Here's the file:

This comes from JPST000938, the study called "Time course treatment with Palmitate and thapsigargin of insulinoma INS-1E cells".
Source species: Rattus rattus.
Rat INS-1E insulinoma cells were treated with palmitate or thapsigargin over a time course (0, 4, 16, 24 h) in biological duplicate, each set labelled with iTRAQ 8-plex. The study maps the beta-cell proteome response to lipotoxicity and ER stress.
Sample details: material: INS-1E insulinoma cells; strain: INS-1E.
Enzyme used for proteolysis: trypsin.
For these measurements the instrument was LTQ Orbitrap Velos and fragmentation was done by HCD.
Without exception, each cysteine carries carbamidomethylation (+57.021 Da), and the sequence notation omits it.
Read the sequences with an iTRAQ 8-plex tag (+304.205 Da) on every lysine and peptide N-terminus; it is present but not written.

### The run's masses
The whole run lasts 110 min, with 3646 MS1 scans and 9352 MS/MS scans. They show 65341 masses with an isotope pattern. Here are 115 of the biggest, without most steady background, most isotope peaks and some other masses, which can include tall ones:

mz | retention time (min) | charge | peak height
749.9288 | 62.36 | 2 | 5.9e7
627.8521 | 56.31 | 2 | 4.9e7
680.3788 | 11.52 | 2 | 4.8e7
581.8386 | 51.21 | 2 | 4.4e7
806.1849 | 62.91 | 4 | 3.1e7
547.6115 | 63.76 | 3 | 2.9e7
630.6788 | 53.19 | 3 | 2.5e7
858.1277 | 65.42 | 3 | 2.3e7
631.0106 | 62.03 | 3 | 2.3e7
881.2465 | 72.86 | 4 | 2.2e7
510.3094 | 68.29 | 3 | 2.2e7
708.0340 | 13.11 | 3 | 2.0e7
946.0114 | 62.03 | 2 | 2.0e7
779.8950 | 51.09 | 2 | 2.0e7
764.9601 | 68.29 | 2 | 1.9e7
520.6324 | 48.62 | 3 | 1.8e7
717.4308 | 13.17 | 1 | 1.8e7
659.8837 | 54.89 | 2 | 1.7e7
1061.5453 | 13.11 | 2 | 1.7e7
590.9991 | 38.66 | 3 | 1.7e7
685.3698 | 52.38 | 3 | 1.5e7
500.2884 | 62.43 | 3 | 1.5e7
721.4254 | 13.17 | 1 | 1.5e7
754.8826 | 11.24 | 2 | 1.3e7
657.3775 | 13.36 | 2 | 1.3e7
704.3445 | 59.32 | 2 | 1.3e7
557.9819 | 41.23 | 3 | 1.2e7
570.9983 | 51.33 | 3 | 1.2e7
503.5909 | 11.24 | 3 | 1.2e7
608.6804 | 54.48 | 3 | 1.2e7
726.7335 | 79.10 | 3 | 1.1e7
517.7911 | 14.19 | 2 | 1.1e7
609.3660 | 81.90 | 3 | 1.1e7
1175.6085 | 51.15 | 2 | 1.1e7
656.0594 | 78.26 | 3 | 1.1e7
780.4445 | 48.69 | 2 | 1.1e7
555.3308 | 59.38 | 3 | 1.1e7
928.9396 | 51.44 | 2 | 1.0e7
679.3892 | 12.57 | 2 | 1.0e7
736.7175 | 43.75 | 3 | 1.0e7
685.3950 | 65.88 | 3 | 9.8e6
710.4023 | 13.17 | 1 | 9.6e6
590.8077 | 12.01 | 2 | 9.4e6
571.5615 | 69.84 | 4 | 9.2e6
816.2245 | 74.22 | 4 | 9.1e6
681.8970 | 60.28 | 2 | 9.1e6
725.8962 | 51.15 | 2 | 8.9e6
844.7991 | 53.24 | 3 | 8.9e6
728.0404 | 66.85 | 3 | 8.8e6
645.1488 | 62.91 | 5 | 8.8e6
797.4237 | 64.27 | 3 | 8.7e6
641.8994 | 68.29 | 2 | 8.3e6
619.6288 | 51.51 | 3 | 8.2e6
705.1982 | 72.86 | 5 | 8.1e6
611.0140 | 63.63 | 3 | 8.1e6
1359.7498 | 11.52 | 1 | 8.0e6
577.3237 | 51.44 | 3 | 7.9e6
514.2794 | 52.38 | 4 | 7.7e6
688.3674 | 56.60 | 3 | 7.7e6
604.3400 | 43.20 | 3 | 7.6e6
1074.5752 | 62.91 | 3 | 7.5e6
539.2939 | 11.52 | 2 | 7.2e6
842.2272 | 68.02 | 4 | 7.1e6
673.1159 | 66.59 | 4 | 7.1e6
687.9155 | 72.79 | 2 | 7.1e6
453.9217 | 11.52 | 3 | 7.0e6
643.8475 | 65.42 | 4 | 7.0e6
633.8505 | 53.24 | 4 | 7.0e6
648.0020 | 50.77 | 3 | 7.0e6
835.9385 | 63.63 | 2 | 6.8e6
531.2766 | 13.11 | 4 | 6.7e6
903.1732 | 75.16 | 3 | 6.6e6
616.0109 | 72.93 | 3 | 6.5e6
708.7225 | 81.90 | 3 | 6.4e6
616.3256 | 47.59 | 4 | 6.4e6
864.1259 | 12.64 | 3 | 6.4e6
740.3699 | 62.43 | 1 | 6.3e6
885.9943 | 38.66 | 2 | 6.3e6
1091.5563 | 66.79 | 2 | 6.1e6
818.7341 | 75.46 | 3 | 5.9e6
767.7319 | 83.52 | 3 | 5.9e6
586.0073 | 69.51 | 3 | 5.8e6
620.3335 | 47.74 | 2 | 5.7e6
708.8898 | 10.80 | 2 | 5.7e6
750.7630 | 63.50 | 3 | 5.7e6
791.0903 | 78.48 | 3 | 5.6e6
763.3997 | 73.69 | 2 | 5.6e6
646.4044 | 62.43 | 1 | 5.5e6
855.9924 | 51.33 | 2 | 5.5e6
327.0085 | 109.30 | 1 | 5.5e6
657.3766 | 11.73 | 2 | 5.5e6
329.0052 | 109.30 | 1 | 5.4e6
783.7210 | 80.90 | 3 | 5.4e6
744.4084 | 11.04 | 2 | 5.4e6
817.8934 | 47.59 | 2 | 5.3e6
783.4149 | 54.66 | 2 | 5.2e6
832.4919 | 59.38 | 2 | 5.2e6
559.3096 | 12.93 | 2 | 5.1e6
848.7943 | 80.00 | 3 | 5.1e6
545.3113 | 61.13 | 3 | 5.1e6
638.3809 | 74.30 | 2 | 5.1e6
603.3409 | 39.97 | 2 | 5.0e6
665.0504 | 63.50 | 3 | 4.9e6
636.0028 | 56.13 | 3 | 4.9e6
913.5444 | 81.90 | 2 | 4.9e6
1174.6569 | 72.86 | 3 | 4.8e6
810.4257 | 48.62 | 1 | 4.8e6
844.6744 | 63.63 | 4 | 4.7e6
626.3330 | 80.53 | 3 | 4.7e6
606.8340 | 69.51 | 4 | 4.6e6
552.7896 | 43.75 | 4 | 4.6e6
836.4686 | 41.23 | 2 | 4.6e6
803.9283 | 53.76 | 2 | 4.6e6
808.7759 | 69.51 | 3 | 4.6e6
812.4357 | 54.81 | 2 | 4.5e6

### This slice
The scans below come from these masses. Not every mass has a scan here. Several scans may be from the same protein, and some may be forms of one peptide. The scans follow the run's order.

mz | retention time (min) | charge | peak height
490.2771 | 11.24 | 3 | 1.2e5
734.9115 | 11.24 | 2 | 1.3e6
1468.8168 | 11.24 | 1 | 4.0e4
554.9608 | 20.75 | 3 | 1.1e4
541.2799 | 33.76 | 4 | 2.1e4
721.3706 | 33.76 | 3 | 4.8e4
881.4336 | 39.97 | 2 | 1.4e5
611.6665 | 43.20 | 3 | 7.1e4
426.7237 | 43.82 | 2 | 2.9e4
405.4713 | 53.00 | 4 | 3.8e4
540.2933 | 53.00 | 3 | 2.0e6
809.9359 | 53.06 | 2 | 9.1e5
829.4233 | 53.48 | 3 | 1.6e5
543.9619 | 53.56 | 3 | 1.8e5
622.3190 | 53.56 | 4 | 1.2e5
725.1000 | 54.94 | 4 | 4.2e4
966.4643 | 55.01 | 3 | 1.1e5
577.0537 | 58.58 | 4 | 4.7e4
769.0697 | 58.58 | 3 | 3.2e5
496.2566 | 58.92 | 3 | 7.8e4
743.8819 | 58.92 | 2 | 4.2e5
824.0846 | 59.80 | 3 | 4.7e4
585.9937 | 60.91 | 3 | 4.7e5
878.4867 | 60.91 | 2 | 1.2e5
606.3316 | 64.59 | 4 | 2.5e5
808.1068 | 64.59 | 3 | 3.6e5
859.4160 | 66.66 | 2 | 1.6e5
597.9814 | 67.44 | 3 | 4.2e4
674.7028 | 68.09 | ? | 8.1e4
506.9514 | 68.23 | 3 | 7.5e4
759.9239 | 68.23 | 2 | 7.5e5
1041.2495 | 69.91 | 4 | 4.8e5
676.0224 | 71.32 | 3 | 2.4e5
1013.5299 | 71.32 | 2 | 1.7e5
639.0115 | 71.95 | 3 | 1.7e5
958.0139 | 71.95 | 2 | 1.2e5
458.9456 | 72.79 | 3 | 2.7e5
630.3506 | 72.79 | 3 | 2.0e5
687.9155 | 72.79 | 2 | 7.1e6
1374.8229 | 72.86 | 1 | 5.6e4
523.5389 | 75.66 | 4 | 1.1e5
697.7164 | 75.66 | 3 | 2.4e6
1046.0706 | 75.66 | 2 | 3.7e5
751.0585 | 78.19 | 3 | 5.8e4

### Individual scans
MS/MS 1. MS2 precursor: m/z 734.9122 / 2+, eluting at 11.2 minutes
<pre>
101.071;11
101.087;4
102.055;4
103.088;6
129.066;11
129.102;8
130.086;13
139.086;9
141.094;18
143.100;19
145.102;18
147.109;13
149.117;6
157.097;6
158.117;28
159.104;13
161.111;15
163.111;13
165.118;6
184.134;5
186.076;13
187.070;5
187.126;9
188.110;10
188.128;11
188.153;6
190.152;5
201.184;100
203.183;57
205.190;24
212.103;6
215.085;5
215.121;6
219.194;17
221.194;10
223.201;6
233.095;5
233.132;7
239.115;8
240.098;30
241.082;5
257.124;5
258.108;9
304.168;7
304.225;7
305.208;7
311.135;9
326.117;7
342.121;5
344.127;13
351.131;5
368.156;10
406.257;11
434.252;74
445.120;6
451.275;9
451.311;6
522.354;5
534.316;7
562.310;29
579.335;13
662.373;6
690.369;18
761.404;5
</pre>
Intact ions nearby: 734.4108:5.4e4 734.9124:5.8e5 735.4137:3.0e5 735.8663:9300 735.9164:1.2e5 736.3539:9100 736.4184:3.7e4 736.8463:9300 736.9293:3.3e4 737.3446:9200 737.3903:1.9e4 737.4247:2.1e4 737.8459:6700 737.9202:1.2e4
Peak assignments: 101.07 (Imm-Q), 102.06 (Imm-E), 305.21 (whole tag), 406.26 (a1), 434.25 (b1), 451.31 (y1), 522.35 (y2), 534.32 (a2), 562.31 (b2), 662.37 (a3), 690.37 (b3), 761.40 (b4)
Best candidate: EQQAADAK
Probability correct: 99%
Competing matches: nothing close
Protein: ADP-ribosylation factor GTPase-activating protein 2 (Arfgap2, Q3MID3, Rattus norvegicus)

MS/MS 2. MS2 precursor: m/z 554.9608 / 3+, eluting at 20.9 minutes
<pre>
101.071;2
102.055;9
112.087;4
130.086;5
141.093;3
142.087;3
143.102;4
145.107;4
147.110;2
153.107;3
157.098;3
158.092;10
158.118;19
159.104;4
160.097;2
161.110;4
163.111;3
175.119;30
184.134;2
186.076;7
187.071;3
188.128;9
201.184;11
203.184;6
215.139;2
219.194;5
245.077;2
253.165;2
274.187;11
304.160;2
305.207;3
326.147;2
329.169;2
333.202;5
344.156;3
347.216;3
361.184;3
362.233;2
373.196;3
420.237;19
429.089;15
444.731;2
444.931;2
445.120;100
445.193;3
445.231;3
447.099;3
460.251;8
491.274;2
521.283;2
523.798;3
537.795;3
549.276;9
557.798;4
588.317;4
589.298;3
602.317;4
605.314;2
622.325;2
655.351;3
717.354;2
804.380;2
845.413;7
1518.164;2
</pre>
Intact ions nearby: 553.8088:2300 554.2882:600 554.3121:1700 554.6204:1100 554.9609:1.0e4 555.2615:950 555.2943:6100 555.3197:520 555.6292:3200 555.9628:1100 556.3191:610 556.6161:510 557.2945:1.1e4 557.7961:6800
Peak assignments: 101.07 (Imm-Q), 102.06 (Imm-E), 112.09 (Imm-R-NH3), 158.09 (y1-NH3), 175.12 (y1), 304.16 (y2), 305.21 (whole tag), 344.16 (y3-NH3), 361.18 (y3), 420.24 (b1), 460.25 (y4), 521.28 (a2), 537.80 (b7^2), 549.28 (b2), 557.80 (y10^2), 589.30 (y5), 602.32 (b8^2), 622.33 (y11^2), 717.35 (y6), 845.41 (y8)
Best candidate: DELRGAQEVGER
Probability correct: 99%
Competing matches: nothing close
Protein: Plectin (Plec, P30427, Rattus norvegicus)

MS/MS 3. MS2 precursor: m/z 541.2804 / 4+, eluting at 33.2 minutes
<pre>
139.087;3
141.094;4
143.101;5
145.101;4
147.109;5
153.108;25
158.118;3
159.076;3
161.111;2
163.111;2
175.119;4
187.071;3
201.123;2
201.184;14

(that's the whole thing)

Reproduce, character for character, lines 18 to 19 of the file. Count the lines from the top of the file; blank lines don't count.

630.6788 | 53.19 | 3 | 2.5e7
858.1277 | 65.42 | 3 | 2.3e7